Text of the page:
Xilinhot is an industrial city about an hours flight due north from Beijing up and over the mountains. It's main industry is coal and there is a large coal mine just outside of town with trains and trucks loaded with coal departing every few minutes. Most of the city population is Han Chinese, but once you leave the city and start exploring the surrounding grasslands, the people are Mongolian.
The central city in dominated by a Buddhist temple high on a hill with colorful prayer flags flying. The older sections of town, mostly made of brick, are being torn down wholesale and being replaced with modern high-rise apartment buildings. The whole western section of the city is brand new municipal buildings, train station, and an enormous cultural center with multiple theater spaces and a central plaza. There are many parks, playground, and sport centers for folks to recreate in. Genghis Khan is everywhere in statuary, tapestry, and paintings. Xilinhot is an excellent base camp for exploring eastern Inner Mongolia.
In the hills surrounding Xilinhot there are yurt, or ger in Mongolian, resorts where one can stay in a yurt much like a motel. There are yurt banquet halls associated with the resorts as well. Expect lots of mutton on the menu as well as spicy fish, beef, lots of different forms of cabbage, and milk tea. The Mongolian Hot Pot is not to be missed.
Upon visiting a Mongolian farm, one finds brick homesteads and farm buildings and, in the summer, they live in yurts. They have horses, sheep, goats and a few cattle. And although there is no centrally provided power, each has a small wind generator that powers the TV and satellite dish. Everyone has a cellphone.
One unexpected find was an enormous wind generating farm located 15-30 kilometres south of Xilinhot. There are currently 200 wind generators 30 metres tall with another 200 to be completed by 2010. All of the electricity generated by the farm goes directly to Beijing. This farm is part of the larger scheme to make China greener.
Wangba (联网) means internet bar in Chinese. Almost every town will have an internet bar or gaming center. The best way to spot an internet bar is to look for the 网(ba) character, which means net, and large digitized images of computer game characters. Often, there will be a sign saying Green Power in English at the entrance. Most gaming centers cost about RMB3 an hour. You prepay at the main desk and are then given a plastic card or a piece of paper. Once you are done you return the card or piece of paper and get reimbursed for the money you didn't spend. Be prepared for a place that might be dingy, basic and messy. Internet bars in China tend to get crowded starting in the late afternoon to the late evenings.
Some hotels provide access from the rooms that may or may not be free; others may provide a wireless service or a few desktops in the lounge area.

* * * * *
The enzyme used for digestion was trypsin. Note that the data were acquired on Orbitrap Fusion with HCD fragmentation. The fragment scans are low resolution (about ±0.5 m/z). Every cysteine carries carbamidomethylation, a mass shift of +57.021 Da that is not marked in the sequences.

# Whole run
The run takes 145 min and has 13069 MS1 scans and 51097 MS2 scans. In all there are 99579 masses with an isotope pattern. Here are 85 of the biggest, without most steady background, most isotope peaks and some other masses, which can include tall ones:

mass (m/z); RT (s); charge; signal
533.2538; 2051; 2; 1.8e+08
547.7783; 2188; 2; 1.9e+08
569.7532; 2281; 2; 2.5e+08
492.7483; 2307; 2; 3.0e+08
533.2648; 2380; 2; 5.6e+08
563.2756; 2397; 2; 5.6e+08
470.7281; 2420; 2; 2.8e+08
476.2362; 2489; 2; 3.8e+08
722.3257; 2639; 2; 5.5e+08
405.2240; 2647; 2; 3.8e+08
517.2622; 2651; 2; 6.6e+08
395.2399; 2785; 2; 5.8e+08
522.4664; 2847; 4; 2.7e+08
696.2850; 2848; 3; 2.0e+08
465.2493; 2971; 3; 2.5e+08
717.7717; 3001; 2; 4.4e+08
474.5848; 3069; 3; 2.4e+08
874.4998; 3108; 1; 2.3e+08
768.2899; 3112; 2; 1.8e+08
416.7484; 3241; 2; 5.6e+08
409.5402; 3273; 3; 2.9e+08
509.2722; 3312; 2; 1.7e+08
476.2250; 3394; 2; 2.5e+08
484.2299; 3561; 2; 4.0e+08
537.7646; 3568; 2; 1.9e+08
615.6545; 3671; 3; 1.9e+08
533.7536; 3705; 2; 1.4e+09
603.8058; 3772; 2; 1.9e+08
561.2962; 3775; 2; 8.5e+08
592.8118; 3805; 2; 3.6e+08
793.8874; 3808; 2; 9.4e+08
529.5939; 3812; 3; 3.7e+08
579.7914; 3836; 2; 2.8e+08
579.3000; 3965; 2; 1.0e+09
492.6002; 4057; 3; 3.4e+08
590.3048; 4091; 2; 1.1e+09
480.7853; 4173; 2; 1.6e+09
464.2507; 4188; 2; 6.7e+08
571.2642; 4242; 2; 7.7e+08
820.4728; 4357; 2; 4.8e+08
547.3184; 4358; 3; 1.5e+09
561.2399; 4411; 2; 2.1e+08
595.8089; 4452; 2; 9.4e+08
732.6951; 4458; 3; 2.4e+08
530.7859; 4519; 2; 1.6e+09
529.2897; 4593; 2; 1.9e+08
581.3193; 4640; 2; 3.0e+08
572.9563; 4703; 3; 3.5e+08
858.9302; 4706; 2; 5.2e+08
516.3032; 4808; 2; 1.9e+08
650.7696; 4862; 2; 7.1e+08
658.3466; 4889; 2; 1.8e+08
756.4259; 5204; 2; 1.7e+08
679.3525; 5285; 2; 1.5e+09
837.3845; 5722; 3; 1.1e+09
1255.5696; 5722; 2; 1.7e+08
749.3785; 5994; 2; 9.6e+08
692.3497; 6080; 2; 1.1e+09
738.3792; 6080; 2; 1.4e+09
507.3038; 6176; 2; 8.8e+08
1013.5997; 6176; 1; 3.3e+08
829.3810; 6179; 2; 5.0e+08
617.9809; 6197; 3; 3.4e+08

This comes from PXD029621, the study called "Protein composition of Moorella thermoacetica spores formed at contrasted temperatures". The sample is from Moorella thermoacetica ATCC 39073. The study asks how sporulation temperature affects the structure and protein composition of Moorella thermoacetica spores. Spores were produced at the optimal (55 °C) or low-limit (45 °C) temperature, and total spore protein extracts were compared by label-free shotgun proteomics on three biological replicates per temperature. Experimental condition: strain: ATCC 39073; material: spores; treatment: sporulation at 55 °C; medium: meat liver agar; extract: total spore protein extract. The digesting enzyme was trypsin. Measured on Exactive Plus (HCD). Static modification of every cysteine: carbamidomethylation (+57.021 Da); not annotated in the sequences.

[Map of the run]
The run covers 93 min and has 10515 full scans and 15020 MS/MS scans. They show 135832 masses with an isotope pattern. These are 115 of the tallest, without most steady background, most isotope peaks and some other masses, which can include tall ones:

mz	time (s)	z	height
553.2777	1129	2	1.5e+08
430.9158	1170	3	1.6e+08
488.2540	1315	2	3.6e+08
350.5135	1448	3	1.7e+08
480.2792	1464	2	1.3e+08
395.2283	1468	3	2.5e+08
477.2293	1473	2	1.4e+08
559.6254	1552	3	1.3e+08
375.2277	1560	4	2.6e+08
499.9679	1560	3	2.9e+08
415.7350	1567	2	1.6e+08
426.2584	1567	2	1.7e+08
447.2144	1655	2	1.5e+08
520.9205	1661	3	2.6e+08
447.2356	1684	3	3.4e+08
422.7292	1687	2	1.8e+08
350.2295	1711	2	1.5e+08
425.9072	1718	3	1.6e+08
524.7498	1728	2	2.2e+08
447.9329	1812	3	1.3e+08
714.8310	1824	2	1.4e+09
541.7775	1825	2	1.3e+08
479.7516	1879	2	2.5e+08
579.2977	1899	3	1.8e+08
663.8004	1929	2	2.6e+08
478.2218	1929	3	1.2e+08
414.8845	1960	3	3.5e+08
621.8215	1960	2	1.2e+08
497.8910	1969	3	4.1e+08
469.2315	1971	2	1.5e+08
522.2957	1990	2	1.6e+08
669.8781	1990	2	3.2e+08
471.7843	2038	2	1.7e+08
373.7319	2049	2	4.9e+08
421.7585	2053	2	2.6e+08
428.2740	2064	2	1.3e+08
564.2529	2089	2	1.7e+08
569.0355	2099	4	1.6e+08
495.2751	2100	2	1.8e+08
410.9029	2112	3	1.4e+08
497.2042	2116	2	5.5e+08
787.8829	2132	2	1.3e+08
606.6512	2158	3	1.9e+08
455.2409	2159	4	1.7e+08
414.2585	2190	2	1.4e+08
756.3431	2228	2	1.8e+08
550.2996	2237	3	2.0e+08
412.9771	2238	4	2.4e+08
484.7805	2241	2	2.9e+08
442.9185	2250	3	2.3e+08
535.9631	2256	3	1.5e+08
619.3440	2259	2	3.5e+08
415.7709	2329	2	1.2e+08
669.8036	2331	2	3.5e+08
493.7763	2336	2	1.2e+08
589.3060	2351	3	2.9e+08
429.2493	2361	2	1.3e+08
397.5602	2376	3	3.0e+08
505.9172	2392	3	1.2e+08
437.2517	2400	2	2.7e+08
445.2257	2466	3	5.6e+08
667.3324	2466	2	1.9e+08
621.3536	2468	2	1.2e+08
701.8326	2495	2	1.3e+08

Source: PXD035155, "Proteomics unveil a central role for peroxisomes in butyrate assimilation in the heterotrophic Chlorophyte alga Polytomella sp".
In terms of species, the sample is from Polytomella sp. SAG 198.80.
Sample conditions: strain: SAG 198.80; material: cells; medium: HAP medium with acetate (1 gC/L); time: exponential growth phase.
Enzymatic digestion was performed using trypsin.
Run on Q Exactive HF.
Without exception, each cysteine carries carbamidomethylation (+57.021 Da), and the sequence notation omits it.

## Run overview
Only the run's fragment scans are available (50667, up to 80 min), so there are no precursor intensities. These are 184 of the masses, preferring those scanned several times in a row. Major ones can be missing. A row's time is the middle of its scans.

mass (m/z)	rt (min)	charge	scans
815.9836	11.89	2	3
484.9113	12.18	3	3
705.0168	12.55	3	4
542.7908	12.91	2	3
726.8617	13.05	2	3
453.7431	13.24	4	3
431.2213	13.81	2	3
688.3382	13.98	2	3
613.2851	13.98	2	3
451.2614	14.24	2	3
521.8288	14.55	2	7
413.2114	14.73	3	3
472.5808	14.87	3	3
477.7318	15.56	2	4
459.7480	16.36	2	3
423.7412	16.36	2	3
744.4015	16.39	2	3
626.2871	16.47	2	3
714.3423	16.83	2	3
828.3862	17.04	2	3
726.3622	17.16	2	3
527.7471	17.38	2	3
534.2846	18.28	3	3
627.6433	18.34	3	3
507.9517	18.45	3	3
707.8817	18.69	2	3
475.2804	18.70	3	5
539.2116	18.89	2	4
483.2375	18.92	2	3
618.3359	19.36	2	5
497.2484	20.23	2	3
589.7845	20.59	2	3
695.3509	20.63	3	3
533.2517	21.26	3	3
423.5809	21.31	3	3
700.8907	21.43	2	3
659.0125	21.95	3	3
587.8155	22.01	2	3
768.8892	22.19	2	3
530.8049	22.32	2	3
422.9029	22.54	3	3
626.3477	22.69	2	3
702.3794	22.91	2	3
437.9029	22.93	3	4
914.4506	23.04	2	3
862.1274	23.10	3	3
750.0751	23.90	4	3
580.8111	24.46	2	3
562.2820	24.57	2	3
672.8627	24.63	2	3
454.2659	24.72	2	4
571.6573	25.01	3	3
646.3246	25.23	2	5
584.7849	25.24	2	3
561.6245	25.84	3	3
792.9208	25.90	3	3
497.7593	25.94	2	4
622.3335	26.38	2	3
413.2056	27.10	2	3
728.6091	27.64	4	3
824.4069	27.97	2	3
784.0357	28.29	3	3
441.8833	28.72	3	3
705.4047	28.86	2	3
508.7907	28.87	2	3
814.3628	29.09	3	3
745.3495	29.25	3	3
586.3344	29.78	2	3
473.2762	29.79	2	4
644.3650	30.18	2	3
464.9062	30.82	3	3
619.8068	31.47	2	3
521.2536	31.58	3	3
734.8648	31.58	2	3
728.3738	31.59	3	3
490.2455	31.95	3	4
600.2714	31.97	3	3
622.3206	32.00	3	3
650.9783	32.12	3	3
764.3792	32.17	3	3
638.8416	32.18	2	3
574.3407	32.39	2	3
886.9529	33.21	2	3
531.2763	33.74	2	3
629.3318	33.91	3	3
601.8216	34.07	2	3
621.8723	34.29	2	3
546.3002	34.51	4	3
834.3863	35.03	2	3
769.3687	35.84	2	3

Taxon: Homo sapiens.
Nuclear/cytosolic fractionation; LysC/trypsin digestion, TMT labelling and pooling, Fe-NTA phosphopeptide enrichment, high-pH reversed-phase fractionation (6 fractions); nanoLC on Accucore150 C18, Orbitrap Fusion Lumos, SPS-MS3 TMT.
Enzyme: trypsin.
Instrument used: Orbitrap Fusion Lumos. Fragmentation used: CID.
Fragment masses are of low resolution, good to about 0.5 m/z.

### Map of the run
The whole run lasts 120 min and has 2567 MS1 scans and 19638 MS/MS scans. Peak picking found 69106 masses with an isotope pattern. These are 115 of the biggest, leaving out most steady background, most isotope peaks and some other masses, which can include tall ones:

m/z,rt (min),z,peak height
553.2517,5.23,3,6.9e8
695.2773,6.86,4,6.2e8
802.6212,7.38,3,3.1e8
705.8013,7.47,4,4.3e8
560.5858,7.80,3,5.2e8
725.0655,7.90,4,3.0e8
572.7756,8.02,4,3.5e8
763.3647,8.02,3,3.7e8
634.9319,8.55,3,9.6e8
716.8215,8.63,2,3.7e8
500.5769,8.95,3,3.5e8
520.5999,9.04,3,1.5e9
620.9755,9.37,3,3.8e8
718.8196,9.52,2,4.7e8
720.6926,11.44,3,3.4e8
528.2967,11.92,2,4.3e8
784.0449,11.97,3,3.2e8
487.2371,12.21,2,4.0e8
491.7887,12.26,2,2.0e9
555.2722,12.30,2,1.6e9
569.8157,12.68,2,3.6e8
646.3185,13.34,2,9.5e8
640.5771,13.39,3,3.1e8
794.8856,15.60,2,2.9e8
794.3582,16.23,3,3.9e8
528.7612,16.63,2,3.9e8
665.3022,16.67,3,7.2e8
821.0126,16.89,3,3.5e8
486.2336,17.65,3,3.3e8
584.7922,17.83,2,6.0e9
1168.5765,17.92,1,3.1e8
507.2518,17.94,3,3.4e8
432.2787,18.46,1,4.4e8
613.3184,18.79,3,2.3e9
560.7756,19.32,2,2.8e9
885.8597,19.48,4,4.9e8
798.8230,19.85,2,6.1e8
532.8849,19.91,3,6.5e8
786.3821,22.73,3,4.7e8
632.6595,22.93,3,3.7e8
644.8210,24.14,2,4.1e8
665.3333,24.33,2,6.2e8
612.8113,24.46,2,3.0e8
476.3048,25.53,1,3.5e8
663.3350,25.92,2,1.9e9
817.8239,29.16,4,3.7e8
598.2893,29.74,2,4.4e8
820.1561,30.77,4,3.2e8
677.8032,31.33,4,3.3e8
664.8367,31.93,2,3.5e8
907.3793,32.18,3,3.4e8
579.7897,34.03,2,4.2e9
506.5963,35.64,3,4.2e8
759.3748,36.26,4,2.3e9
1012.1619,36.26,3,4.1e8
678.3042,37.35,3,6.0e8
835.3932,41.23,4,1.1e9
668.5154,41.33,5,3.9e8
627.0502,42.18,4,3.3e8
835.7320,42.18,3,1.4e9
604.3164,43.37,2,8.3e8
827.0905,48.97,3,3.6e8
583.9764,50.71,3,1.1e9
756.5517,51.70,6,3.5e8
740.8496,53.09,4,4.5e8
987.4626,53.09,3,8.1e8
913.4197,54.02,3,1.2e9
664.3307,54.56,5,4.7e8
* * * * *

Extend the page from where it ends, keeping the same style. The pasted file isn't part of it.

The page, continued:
Also, quite a few cafes provide free wireless Internet service. Some cafes, even provide a machine for customer use.
See also: International Telephone Calls
The country calling code to China is 86. To make an international call from China, the code is 00.
When making international phone calls it is best to buy an IP card. They typically have a value of ¥100 but sometimes can be had for as little as ¥25. The cards have printed Chinese instructions, but after dialing the number listed on the card English-spoken instructions are available. As a general indication of price, a call from China to Europe lasts around 22 minutes with a ¥100 card. Calls to the U.S. and Canada are advertised to be another 20% cheaper. There is no warning before the card runs out of minutes.
If you already have a GSM 900/1800 cellphone, you can roam onto Chinese networks, but calls will be very expensive (¥12-35/minute is typical). If you're staying for more than a few days, it will usually be cheaper to buy a prepaid Chinese SIM card; this gives you a Chinese phone number with a certain amount of money preloaded. Chinese tend to avoid phone numbers with the bad-luck digit '4', and vendors will often be happy to offload these "unsellable" SIM-cards to foreigners at a discount. If you need a phone as well, prices start around ¥100/200 used/new. Chinese phones, unlike those sold in many Western countries, are never "locked" and will work with any SIM card you put in them. China's two big operators are China Mobile and China Unicom. Most SIMs sold by the two work nationwide, with Unicom allowing Hong Kong/Macau/Taiwan usage as well. There is usually a surcharge of about ¥1/min when roaming outside the province you bought the SIM, and there are some cards that work only in a single province, so check when buying.
China Post (中国邮政) is the official postal service of the People's Republic of China, operated by the State Postal Bureau of the People's Republic of China (website in Chinese only), and has more details about price to send letters, postcards and parcels, both domestically as well as internationally. The Chinese postal service is very good. Remember that in more remote places usually only one post office in a city can handle sending international boxes or letters. Also many times it might be worth having the name of the country you are trying to send to in Chinese characters, because small town people might not know what Estonia is in English. Post offices have a striking green logo and can easily be found everywhere in the cities. They are mostly open every day (including weekends!) from 8:00am to 6:00pm, though small offices might have shorter opening times, while the bigger ones in central and touristic areas are sometimes open during evenings as well.
as well as Lavafalls (8%)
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